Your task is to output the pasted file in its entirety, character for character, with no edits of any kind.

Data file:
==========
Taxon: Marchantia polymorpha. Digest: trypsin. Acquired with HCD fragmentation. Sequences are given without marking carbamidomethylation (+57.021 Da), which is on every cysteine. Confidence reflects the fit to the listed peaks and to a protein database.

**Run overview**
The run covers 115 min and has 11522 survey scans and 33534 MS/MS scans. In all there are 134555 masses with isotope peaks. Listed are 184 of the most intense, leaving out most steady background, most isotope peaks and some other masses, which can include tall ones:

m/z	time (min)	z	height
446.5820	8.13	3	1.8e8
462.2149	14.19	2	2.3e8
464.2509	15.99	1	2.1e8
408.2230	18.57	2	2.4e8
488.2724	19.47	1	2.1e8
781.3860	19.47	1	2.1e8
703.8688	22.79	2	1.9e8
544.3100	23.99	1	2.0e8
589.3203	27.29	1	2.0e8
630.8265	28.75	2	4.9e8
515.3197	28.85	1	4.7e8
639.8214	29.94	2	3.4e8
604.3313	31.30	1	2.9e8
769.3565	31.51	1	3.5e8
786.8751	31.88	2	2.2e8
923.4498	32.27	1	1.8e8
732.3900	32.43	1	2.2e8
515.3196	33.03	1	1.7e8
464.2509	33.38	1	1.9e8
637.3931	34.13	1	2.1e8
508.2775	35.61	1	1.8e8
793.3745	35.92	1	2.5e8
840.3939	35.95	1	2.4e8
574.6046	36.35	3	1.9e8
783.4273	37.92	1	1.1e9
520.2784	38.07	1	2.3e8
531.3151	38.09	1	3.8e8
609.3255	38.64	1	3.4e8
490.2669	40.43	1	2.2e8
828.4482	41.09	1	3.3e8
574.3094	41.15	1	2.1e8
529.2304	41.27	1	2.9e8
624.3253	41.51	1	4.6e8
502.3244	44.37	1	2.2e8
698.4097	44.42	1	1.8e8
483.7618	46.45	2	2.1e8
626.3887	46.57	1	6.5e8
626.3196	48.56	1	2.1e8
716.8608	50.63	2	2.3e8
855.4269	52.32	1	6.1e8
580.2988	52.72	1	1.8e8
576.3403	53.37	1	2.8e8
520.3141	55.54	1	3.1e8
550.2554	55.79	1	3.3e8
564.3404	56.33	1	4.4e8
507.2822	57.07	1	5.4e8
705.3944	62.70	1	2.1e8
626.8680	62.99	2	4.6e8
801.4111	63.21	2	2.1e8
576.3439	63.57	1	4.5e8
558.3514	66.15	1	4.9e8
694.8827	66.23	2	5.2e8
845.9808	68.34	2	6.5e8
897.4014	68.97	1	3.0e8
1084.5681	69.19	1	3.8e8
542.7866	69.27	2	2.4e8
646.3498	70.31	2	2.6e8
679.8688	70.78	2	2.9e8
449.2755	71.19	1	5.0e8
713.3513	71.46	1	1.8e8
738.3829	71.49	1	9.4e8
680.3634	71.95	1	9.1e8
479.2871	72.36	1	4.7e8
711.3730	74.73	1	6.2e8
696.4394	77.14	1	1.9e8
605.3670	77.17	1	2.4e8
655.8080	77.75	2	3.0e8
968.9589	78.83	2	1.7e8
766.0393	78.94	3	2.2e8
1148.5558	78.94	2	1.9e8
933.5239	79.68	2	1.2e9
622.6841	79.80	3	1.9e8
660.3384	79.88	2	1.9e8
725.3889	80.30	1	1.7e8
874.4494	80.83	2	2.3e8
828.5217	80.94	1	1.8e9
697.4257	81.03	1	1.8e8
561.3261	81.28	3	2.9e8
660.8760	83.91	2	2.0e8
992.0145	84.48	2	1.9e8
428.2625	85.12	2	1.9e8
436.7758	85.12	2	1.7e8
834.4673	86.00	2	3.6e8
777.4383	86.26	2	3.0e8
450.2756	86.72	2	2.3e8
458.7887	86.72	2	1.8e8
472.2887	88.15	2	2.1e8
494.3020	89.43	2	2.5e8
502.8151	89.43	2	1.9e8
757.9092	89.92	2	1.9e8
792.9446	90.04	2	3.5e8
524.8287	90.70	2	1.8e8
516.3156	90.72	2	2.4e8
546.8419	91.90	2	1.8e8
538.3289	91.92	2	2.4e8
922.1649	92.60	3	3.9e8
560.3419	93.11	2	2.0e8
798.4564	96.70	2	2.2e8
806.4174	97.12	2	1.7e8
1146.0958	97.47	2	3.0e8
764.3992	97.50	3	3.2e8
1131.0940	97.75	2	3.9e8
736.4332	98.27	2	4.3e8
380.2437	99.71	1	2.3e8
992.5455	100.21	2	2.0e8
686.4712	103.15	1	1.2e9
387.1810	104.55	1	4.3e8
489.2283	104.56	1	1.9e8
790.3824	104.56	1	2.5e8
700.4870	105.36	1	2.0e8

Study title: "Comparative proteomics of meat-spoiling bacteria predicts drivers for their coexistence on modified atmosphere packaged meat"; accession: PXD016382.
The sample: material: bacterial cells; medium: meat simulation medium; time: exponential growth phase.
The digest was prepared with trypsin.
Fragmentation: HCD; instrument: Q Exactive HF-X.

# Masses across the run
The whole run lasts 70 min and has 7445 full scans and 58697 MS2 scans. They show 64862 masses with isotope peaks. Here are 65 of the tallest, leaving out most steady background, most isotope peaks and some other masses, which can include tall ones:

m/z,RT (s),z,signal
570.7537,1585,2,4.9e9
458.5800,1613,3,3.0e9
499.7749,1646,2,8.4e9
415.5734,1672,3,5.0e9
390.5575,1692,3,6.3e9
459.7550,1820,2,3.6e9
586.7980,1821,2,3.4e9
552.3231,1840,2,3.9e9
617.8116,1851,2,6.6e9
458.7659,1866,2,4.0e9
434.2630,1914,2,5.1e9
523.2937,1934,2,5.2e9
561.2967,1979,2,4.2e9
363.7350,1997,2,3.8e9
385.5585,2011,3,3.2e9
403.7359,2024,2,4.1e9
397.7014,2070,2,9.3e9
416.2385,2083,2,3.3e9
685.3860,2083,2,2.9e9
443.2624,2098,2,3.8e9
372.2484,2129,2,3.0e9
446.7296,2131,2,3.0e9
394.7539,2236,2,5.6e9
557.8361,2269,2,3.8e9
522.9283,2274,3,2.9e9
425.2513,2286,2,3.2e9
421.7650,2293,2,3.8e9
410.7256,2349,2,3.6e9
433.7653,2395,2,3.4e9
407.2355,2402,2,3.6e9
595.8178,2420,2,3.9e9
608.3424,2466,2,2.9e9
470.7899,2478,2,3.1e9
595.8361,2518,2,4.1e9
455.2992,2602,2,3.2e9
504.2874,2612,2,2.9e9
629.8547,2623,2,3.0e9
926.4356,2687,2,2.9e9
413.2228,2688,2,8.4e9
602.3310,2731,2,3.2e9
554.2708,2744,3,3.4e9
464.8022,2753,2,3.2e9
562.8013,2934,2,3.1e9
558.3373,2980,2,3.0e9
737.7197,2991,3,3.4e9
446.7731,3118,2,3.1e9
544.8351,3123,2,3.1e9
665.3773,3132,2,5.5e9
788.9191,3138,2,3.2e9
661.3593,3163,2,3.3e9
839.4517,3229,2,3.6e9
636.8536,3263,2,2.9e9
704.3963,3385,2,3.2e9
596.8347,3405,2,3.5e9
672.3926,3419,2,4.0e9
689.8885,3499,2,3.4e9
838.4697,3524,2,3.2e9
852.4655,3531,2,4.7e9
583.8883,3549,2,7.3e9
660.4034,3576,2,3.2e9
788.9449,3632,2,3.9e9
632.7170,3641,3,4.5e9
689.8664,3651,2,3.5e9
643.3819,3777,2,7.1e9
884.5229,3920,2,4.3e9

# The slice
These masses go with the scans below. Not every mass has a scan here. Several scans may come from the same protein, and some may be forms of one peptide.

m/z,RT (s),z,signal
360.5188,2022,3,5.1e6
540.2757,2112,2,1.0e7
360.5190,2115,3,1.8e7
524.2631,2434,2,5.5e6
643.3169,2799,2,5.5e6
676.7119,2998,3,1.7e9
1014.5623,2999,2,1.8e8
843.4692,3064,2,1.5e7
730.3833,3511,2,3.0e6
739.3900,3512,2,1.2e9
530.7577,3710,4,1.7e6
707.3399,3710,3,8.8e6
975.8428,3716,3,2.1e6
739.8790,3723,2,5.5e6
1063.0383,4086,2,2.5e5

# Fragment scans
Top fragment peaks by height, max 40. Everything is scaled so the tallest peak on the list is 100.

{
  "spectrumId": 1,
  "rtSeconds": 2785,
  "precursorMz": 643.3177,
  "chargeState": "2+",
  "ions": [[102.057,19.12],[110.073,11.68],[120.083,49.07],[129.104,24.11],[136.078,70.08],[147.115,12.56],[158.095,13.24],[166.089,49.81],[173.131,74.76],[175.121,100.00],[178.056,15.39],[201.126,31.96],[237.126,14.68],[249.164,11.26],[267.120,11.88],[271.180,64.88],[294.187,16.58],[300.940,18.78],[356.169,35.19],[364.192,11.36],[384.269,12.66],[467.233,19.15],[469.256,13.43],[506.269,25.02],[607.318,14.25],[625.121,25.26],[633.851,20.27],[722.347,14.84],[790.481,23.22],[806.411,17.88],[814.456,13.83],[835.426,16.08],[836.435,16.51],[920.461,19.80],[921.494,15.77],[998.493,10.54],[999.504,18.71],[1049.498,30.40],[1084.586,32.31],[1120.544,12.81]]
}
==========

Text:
Taxon: Marchantia polymorpha. Digest: trypsin. Acquired with HCD fragmentation. Sequences are given without marking carbamidomethylation (+57.021 Da), which is on every cysteine. Confidence reflects the fit to the listed peaks and to a protein database.

**Run overview**
The run covers 115 min and has 11522 survey scans and 33534 MS/MS scans. In all there are 134555 masses with isotope peaks. Listed are 184 of the most intense, leaving out most steady background, most isotope peaks and some other masses, which can include tall ones:

m/z	time (min)	z	height
446.5820	8.13	3	1.8e8
462.2149	14.19	2	2.3e8
464.2509	15.99	1	2.1e8
408.2230	18.57	2	2.4e8
488.2724	19.47	1	2.1e8
781.3860	19.47	1	2.1e8
703.8688	22.79	2	1.9e8
544.3100	23.99	1	2.0e8
589.3203	27.29	1	2.0e8
630.8265	28.75	2	4.9e8
515.3197	28.85	1	4.7e8
639.8214	29.94	2	3.4e8
604.3313	31.30	1	2.9e8
769.3565	31.51	1	3.5e8
786.8751	31.88	2	2.2e8
923.4498	32.27	1	1.8e8
732.3900	32.43	1	2.2e8
515.3196	33.03	1	1.7e8
464.2509	33.38	1	1.9e8
637.3931	34.13	1	2.1e8
508.2775	35.61	1	1.8e8
793.3745	35.92	1	2.5e8
840.3939	35.95	1	2.4e8
574.6046	36.35	3	1.9e8
783.4273	37.92	1	1.1e9
520.2784	38.07	1	2.3e8
531.3151	38.09	1	3.8e8
609.3255	38.64	1	3.4e8
490.2669	40.43	1	2.2e8
828.4482	41.09	1	3.3e8
574.3094	41.15	1	2.1e8
529.2304	41.27	1	2.9e8
624.3253	41.51	1	4.6e8
502.3244	44.37	1	2.2e8
698.4097	44.42	1	1.8e8
483.7618	46.45	2	2.1e8
626.3887	46.57	1	6.5e8
626.3196	48.56	1	2.1e8
716.8608	50.63	2	2.3e8
855.4269	52.32	1	6.1e8
580.2988	52.72	1	1.8e8
576.3403	53.37	1	2.8e8
520.3141	55.54	1	3.1e8
550.2554	55.79	1	3.3e8
564.3404	56.33	1	4.4e8
507.2822	57.07	1	5.4e8
705.3944	62.70	1	2.1e8
626.8680	62.99	2	4.6e8
801.4111	63.21	2	2.1e8
576.3439	63.57	1	4.5e8
558.3514	66.15	1	4.9e8
694.8827	66.23	2	5.2e8
845.9808	68.34	2	6.5e8
897.4014	68.97	1	3.0e8
1084.5681	69.19	1	3.8e8
542.7866	69.27	2	2.4e8
646.3498	70.31	2	2.6e8
679.8688	70.78	2	2.9e8
449.2755	71.19	1	5.0e8
713.3513	71.46	1	1.8e8
738.3829	71.49	1	9.4e8
680.3634	71.95	1	9.1e8
479.2871	72.36	1	4.7e8
711.3730	74.73	1	6.2e8
696.4394	77.14	1	1.9e8
605.3670	77.17	1	2.4e8
655.8080	77.75	2	3.0e8
968.9589	78.83	2	1.7e8
766.0393	78.94	3	2.2e8
1148.5558	78.94	2	1.9e8
933.5239	79.68	2	1.2e9
622.6841	79.80	3	1.9e8
660.3384	79.88	2	1.9e8
725.3889	80.30	1	1.7e8
874.4494	80.83	2	2.3e8
828.5217	80.94	1	1.8e9
697.4257	81.03	1	1.8e8
561.3261	81.28	3	2.9e8
660.8760	83.91	2	2.0e8
992.0145	84.48	2	1.9e8
428.2625	85.12	2	1.9e8
436.7758	85.12	2	1.7e8
834.4673	86.00	2	3.6e8
777.4383	86.26	2	3.0e8
450.2756	86.72	2	2.3e8
458.7887	86.72	2	1.8e8
472.2887	88.15	2	2.1e8
494.3020	89.43	2	2.5e8
502.8151	89.43	2	1.9e8
757.9092	89.92	2	1.9e8
792.9446	90.04	2	3.5e8
524.8287	90.70	2	1.8e8
516.3156	90.72	2	2.4e8
546.8419	91.90	2	1.8e8
538.3289	91.92	2	2.4e8
922.1649	92.60	3	3.9e8
560.3419	93.11	2	2.0e8
798.4564	96.70	2	2.2e8
806.4174	97.12	2	1.7e8
1146.0958	97.47	2	3.0e8
764.3992	97.50	3	3.2e8
1131.0940	97.75	2	3.9e8
736.4332	98.27	2	4.3e8
380.2437	99.71	1	2.3e8
992.5455	100.21	2	2.0e8
686.4712	103.15	1	1.2e9
387.1810	104.55	1	4.3e8
489.2283	104.56	1	1.9e8
790.3824	104.56	1	2.5e8
700.4870	105.36	1	2.0e8

Study title: "Comparative proteomics of meat-spoiling bacteria predicts drivers for their coexistence on modified atmosphere packaged meat"; accession: PXD016382.
The sample: material: bacterial cells; medium: meat simulation medium; time: exponential growth phase.
The digest was prepared with trypsin.
Fragmentation: HCD; instrument: Q Exactive HF-X.

# Masses across the run
The whole run lasts 70 min and has 7445 full scans and 58697 MS2 scans. They show 64862 masses with isotope peaks. Here are 65 of the tallest, leaving out most steady background, most isotope peaks and some other masses, which can include tall ones:

m/z,RT (s),z,signal
570.7537,1585,2,4.9e9
458.5800,1613,3,3.0e9
499.7749,1646,2,8.4e9
415.5734,1672,3,5.0e9
390.5575,1692,3,6.3e9
459.7550,1820,2,3.6e9
586.7980,1821,2,3.4e9
552.3231,1840,2,3.9e9
617.8116,1851,2,6.6e9
458.7659,1866,2,4.0e9
434.2630,1914,2,5.1e9
523.2937,1934,2,5.2e9
561.2967,1979,2,4.2e9
363.7350,1997,2,3.8e9
385.5585,2011,3,3.2e9
403.7359,2024,2,4.1e9
397.7014,2070,2,9.3e9
416.2385,2083,2,3.3e9
685.3860,2083,2,2.9e9
443.2624,2098,2,3.8e9
372.2484,2129,2,3.0e9
446.7296,2131,2,3.0e9
394.7539,2236,2,5.6e9
557.8361,2269,2,3.8e9
522.9283,2274,3,2.9e9
425.2513,2286,2,3.2e9
421.7650,2293,2,3.8e9
410.7256,2349,2,3.6e9
433.7653,2395,2,3.4e9
407.2355,2402,2,3.6e9
595.8178,2420,2,3.9e9
608.3424,2466,2,2.9e9
470.7899,2478,2,3.1e9
595.8361,2518,2,4.1e9
455.2992,2602,2,3.2e9
504.2874,2612,2,2.9e9
629.8547,2623,2,3.0e9
926.4356,2687,2,2.9e9
413.2228,2688,2,8.4e9
602.3310,2731,2,3.2e9
554.2708,2744,3,3.4e9
464.8022,2753,2,3.2e9
562.8013,2934,2,3.1e9
558.3373,2980,2,3.0e9
737.7197,2991,3,3.4e9
446.7731,3118,2,3.1e9
544.8351,3123,2,3.1e9
665.3773,3132,2,5.5e9
788.9191,3138,2,3.2e9
661.3593,3163,2,3.3e9
839.4517,3229,2,3.6e9
636.8536,3263,2,2.9e9
704.3963,3385,2,3.2e9
596.8347,3405,2,3.5e9
672.3926,3419,2,4.0e9
689.8885,3499,2,3.4e9
838.4697,3524,2,3.2e9
852.4655,3531,2,4.7e9
583.8883,3549,2,7.3e9
660.4034,3576,2,3.2e9
788.9449,3632,2,3.9e9
632.7170,3641,3,4.5e9
689.8664,3651,2,3.5e9
643.3819,3777,2,7.1e9
884.5229,3920,2,4.3e9

# The slice
These masses go with the scans below. Not every mass has a scan here. Several scans may come from the same protein, and some may be forms of one peptide.

m/z,RT (s),z,signal
360.5188,2022,3,5.1e6
540.2757,2112,2,1.0e7
360.5190,2115,3,1.8e7
524.2631,2434,2,5.5e6
643.3169,2799,2,5.5e6
676.7119,2998,3,1.7e9
1014.5623,2999,2,1.8e8
843.4692,3064,2,1.5e7
730.3833,3511,2,3.0e6
739.3900,3512,2,1.2e9
530.7577,3710,4,1.7e6
707.3399,3710,3,8.8e6
975.8428,3716,3,2.1e6
739.8790,3723,2,5.5e6
1063.0383,4086,2,2.5e5

# Fragment scans
Top fragment peaks by height, max 40. Everything is scaled so the tallest peak on the list is 100.

{
  "spectrumId": 1,
  "rtSeconds": 2785,
  "precursorMz": 643.3177,
  "chargeState": "2+",
  "ions": [[102.057,19.12],[110.073,11.68],[120.083,49.07],[129.104,24.11],[136.078,70.08],[147.115,12.56],[158.095,13.24],[166.089,49.81],[173.131,74.76],[175.121,100.00],[178.056,15.39],[201.126,31.96],[237.126,14.68],[249.164,11.26],[267.120,11.88],[271.180,64.88],[294.187,16.58],[300.940,18.78],[356.169,35.19],[364.192,11.36],[384.269,12.66],[467.233,19.15],[469.256,13.43],[506.269,25.02],[607.318,14.25],[625.121,25.26],[633.851,20.27],[722.347,14.84],[790.481,23.22],[806.411,17.88],[814.456,13.83],[835.426,16.08],[836.435,16.51],[920.461,19.80],[921.494,15.77],[998.493,10.54],[999.504,18.71],[1049.498,30.40],[1084.586,32.31],[1120.544,12.81]]
}